Movers and SHAKERS
If Dollar Weakness Persists – What Stocks May Benefit?
The U.S. dollar has been declining in value since late Spring 2020. Although other newsworthy trends may have taken exchange rates out of the spotlight; a new year is usually a time when investors readjust their focus. The change of economic priorities in Washington also signals investors to consider readjusting their radar to find investment opportunities with higher likelihood of success. Should the declining $US Dollar trend continue it may turn out to have a sizeable impact on asset prices in various sectors during 2021.
The last time equity investors paid much attention to currency valuation was 2011. For the benefit of readers in the market for less than 10 years, we’ll quickly recap some basics such as: What is a weak dollar? Why is the dollar weak? And then move to the important question, what industries may benefit from a weak dollar?
Supply and demand of a currency cause it to move higher and lower based on demand, assuming a stable money supply. If demand for either goods or financial assets priced in a currency rise, it exerts upward pressure on the currency’s value. For example, consider oil demand since the COVID slowdown. Most oil is purchased on global markets in $US Dollars. If worldwide economic activity slows and there are fewer barrels being purchased, there is a lower demand for dollars to exchange for crude oil. This lower demand helps depress the currency’s value. Another common example is interest rates. Currencies will be exchanged in order to buy notes of a country that has higher yields net of native inflation (after adjusting for sovereign risk). This is why rising real U.S. interest rates vs. other nations ordinarily coincide with a strengthening dollar -- lower rates have the opposite effect.
Since the 1980s money supply has mostly had a gentle upslope that steepened some starting in 2008. As mentioned above, an increase of supply of something without an offsetting increase in demand places downward pressure on the value of it (in this case the $USD). There has been an abrupt increase in the supply of money in circulation in recent months. The graph below of money supply (M1) shows the dramatic increase in currency.
Money Supply (M1) Since January 2000
Source: St. Louis Federal Reserve Bank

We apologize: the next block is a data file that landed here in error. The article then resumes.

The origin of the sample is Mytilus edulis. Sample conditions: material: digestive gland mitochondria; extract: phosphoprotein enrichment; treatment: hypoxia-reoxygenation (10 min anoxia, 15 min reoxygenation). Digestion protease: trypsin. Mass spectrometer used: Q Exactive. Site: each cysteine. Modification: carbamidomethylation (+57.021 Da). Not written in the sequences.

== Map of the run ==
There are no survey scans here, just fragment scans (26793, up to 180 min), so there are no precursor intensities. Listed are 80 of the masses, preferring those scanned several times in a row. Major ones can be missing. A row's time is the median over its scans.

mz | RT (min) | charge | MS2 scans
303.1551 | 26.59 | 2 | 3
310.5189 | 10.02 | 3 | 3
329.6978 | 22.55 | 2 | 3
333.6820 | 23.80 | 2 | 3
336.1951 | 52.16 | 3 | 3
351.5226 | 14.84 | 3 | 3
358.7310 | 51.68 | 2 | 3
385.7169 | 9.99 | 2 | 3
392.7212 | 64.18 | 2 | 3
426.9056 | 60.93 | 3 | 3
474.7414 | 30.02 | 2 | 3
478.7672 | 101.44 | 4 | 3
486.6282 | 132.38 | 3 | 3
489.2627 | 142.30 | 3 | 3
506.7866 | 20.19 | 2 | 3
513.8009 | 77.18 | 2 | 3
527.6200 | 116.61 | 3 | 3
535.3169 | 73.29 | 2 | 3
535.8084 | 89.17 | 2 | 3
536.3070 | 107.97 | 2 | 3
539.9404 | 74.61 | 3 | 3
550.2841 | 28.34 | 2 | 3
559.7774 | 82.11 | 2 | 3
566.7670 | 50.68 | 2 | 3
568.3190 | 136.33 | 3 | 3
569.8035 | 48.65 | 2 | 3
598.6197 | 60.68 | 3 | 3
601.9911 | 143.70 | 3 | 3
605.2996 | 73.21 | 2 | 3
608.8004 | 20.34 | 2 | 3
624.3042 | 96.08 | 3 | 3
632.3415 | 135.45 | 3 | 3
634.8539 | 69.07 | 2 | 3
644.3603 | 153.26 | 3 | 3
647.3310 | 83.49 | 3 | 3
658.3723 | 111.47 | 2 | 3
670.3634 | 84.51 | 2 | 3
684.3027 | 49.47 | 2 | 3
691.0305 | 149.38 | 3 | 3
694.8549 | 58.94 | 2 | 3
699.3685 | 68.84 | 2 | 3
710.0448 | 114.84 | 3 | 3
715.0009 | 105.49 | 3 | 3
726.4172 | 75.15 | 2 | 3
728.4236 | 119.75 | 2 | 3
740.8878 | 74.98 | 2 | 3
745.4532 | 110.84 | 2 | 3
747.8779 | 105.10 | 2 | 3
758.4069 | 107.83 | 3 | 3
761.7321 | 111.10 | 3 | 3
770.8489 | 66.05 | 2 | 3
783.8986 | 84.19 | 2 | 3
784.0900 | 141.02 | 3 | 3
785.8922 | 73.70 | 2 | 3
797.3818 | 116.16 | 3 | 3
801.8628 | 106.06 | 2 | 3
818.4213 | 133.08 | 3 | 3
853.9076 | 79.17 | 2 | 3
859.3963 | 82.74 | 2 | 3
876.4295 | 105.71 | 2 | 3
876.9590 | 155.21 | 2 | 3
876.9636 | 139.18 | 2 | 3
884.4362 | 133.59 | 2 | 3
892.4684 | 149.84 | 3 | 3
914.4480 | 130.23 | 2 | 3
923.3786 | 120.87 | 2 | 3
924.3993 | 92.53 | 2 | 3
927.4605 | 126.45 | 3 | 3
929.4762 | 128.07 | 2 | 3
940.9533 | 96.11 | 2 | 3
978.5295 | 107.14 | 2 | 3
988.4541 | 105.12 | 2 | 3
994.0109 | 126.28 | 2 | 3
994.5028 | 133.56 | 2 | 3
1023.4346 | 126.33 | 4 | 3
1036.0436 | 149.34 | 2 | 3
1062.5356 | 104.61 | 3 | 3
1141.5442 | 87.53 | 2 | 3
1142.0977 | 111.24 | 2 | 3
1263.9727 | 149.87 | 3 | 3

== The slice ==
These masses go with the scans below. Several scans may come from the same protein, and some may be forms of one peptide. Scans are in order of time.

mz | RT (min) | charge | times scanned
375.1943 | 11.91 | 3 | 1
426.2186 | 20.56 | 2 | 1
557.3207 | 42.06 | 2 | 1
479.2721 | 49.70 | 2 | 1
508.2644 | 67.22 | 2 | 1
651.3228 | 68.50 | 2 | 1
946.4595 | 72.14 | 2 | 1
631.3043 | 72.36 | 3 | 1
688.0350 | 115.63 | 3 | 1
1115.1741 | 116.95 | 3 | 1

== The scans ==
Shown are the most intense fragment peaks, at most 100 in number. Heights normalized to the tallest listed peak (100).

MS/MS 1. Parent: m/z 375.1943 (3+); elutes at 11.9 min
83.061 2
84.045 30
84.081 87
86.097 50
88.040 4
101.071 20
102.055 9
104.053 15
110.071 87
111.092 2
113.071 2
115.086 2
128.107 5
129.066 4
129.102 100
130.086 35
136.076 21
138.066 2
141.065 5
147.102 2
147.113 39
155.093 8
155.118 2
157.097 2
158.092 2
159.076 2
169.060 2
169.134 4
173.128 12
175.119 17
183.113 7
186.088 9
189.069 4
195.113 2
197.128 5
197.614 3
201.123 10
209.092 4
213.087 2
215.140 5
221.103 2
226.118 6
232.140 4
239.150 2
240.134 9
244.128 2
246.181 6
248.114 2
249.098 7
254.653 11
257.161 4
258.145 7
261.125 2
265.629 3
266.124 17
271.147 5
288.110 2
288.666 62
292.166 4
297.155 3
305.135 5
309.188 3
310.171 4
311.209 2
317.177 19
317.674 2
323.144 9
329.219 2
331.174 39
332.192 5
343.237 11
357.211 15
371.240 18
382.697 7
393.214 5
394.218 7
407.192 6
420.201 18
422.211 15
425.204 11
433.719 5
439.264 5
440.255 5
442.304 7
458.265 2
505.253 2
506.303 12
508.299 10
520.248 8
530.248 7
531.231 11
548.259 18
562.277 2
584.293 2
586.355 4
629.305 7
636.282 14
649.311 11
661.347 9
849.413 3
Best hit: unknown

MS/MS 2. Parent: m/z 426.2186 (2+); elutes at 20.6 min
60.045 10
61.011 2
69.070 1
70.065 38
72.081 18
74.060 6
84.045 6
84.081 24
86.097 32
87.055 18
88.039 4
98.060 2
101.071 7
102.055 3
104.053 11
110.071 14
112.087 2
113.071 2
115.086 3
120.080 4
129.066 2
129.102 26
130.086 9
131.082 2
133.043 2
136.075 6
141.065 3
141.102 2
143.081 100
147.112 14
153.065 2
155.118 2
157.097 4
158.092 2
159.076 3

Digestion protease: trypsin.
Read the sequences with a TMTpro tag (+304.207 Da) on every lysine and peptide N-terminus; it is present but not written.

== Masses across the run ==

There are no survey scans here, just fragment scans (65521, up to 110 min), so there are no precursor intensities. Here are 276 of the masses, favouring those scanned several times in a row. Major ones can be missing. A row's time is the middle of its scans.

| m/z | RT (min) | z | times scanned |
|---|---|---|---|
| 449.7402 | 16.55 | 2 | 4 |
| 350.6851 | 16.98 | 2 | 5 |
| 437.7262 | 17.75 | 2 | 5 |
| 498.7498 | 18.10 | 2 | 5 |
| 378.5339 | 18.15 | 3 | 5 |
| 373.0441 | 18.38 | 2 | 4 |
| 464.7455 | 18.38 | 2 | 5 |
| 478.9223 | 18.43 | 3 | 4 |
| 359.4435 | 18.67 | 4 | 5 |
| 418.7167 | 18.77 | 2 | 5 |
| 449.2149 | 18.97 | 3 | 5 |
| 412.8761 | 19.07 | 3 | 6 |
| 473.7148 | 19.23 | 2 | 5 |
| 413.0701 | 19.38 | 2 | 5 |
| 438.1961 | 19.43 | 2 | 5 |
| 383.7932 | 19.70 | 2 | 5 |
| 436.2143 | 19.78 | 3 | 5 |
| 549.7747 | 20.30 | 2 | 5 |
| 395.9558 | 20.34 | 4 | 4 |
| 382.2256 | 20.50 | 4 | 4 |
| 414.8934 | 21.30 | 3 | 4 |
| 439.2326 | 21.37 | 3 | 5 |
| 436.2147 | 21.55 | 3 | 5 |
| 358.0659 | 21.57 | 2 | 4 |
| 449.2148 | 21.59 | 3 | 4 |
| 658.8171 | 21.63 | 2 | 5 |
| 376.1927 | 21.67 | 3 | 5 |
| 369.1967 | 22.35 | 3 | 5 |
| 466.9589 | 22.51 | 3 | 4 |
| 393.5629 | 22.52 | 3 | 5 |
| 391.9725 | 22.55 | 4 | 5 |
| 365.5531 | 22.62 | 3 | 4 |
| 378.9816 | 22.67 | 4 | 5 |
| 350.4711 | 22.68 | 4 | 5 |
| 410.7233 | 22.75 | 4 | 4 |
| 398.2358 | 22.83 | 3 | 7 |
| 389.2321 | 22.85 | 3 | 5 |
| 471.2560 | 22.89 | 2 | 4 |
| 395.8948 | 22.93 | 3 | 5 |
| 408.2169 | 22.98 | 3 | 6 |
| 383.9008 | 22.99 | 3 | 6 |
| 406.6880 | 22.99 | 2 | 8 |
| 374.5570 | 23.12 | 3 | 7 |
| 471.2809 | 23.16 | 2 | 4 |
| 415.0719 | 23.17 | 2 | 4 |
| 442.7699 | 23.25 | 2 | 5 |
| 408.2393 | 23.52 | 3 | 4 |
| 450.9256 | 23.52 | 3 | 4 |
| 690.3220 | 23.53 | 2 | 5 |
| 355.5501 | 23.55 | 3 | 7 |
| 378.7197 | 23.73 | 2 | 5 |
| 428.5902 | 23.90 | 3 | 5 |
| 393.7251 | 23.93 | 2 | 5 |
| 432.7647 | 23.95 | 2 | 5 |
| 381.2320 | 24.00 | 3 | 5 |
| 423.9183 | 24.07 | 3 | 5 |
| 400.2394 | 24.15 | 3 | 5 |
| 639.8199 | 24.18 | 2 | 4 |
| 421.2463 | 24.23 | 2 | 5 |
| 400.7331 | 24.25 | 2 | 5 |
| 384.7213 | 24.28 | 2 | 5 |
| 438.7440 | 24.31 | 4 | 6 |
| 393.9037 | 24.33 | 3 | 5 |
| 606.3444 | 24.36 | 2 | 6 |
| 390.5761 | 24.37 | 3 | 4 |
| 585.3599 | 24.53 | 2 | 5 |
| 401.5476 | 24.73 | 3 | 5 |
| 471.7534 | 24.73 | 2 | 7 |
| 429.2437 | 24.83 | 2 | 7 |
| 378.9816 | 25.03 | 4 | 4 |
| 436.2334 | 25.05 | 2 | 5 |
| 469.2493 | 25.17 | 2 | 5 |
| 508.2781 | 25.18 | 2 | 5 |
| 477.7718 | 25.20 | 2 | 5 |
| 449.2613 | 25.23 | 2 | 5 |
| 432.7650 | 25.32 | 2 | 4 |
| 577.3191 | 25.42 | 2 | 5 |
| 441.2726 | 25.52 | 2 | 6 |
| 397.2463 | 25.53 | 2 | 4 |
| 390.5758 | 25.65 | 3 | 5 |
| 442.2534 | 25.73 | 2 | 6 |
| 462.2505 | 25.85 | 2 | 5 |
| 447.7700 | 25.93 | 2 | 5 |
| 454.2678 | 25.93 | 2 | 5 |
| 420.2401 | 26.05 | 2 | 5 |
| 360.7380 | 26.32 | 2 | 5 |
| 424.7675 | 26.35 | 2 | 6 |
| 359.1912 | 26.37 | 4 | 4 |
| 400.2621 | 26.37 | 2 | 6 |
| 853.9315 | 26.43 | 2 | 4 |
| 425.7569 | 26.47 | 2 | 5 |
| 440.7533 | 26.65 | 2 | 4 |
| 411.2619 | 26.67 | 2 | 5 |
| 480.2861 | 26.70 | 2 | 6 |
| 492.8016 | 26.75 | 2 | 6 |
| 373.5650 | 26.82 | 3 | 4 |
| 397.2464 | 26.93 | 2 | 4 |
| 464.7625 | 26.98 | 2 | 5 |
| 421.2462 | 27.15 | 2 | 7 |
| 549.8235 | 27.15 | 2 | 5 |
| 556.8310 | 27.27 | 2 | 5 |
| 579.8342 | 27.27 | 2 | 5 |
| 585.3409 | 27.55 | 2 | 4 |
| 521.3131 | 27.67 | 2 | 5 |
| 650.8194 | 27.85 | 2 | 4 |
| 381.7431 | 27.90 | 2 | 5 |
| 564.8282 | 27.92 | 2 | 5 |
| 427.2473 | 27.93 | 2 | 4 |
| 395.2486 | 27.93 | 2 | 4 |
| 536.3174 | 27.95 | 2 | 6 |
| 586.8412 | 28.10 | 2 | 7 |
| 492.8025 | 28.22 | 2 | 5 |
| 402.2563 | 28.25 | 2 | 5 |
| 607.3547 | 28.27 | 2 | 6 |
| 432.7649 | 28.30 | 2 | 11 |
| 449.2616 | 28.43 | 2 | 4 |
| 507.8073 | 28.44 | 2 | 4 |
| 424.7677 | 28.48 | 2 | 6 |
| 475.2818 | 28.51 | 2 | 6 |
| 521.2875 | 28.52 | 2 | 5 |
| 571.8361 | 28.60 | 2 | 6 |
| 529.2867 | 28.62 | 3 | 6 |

Although there are many factors that come into play when the push and pull of markets determine the price for anything, the two key economic ingredients remain supply, which has measurably increased, and demand which is slack because of artificially low rates and a slow world economy.
Impact on Stocks
As the pandemic fears lift and the cabin-fever of individuals from all over the globe help them decide they need a change of scenery, there will be interest in traveling to where their local currency goes the farthest. This makes travel and tourism companies located in the U.S. interesting as an investment. There’s potential for them to have the double benefit of increased overall travel and a weaker dollar steering international travelers to the U.S. Another industry with multiple tailwinds is entertainment. An interesting subset of entertainment is esports which has been enjoying growth in popularity since even before the lockdowns. Esports games know few boundaries for attracting audiences. As a result, many companies are not U.S. based, some of those publicly traded esports related companies that are may get an additional boost if the declining dollar trend continues.
Natural resource stocks are worth watching as well. If it comes out of the ground in the U.S. or a country with a closely correlated currency and is sold abroad someplace with a strong rising currency, the producer could experience higher profits on the same amount of work. Examples include mining of commodities used for building materials such as copper, silver, steel, etc. Any mine operations transacting in U.S. dollars or a correlated currency may get an added currency kicker.
When it comes to asking who benefits from a weaker dollar, one can’t ignore large multinationals. Whether the company does most of its manufacturing in the states and exports those products, or has production facilities across the globe, if sales in a strong currency and converted back to a weaker dollar the company benefits. Larger companies received a great deal of attention last year. Conversely, it would make sense for investors to exercise caution and spend extra time analyzing companies that import a lot of materials or offshore labor. As many of these companies' stocks have experienced a strong 2020. Investors may prefer instead to determine the smaller suppliers of these large companies that are not as visible, yet benefitting.
While building a watch list for 2021, companies that import from nations experiencing strong currency gains versus the dollar may add have an added consideration as to upward potential.
There is no guarantee that the dollar will continue on its weaker trend. However, the ingredients that cause a weakening dollar seem to be heavily baked into the economic cake. The most recent stimulus may have even turned up the temperature higher by adding to the supply of cash in circulation.
It’s important to note that a strengthening or weakening dollar does not necessarily suggest a strong or weak stock market, it does however suggest sector rotation. The sectors with the higher probabilities of benefitting are those involved in exporting goods or in the case of entertainment, providing a service. The stocks that should be analyzed with the most caution are U.S. manufacturers that rely heavily on imports from countries with inflated currencies.
Managing Editor, Channelchek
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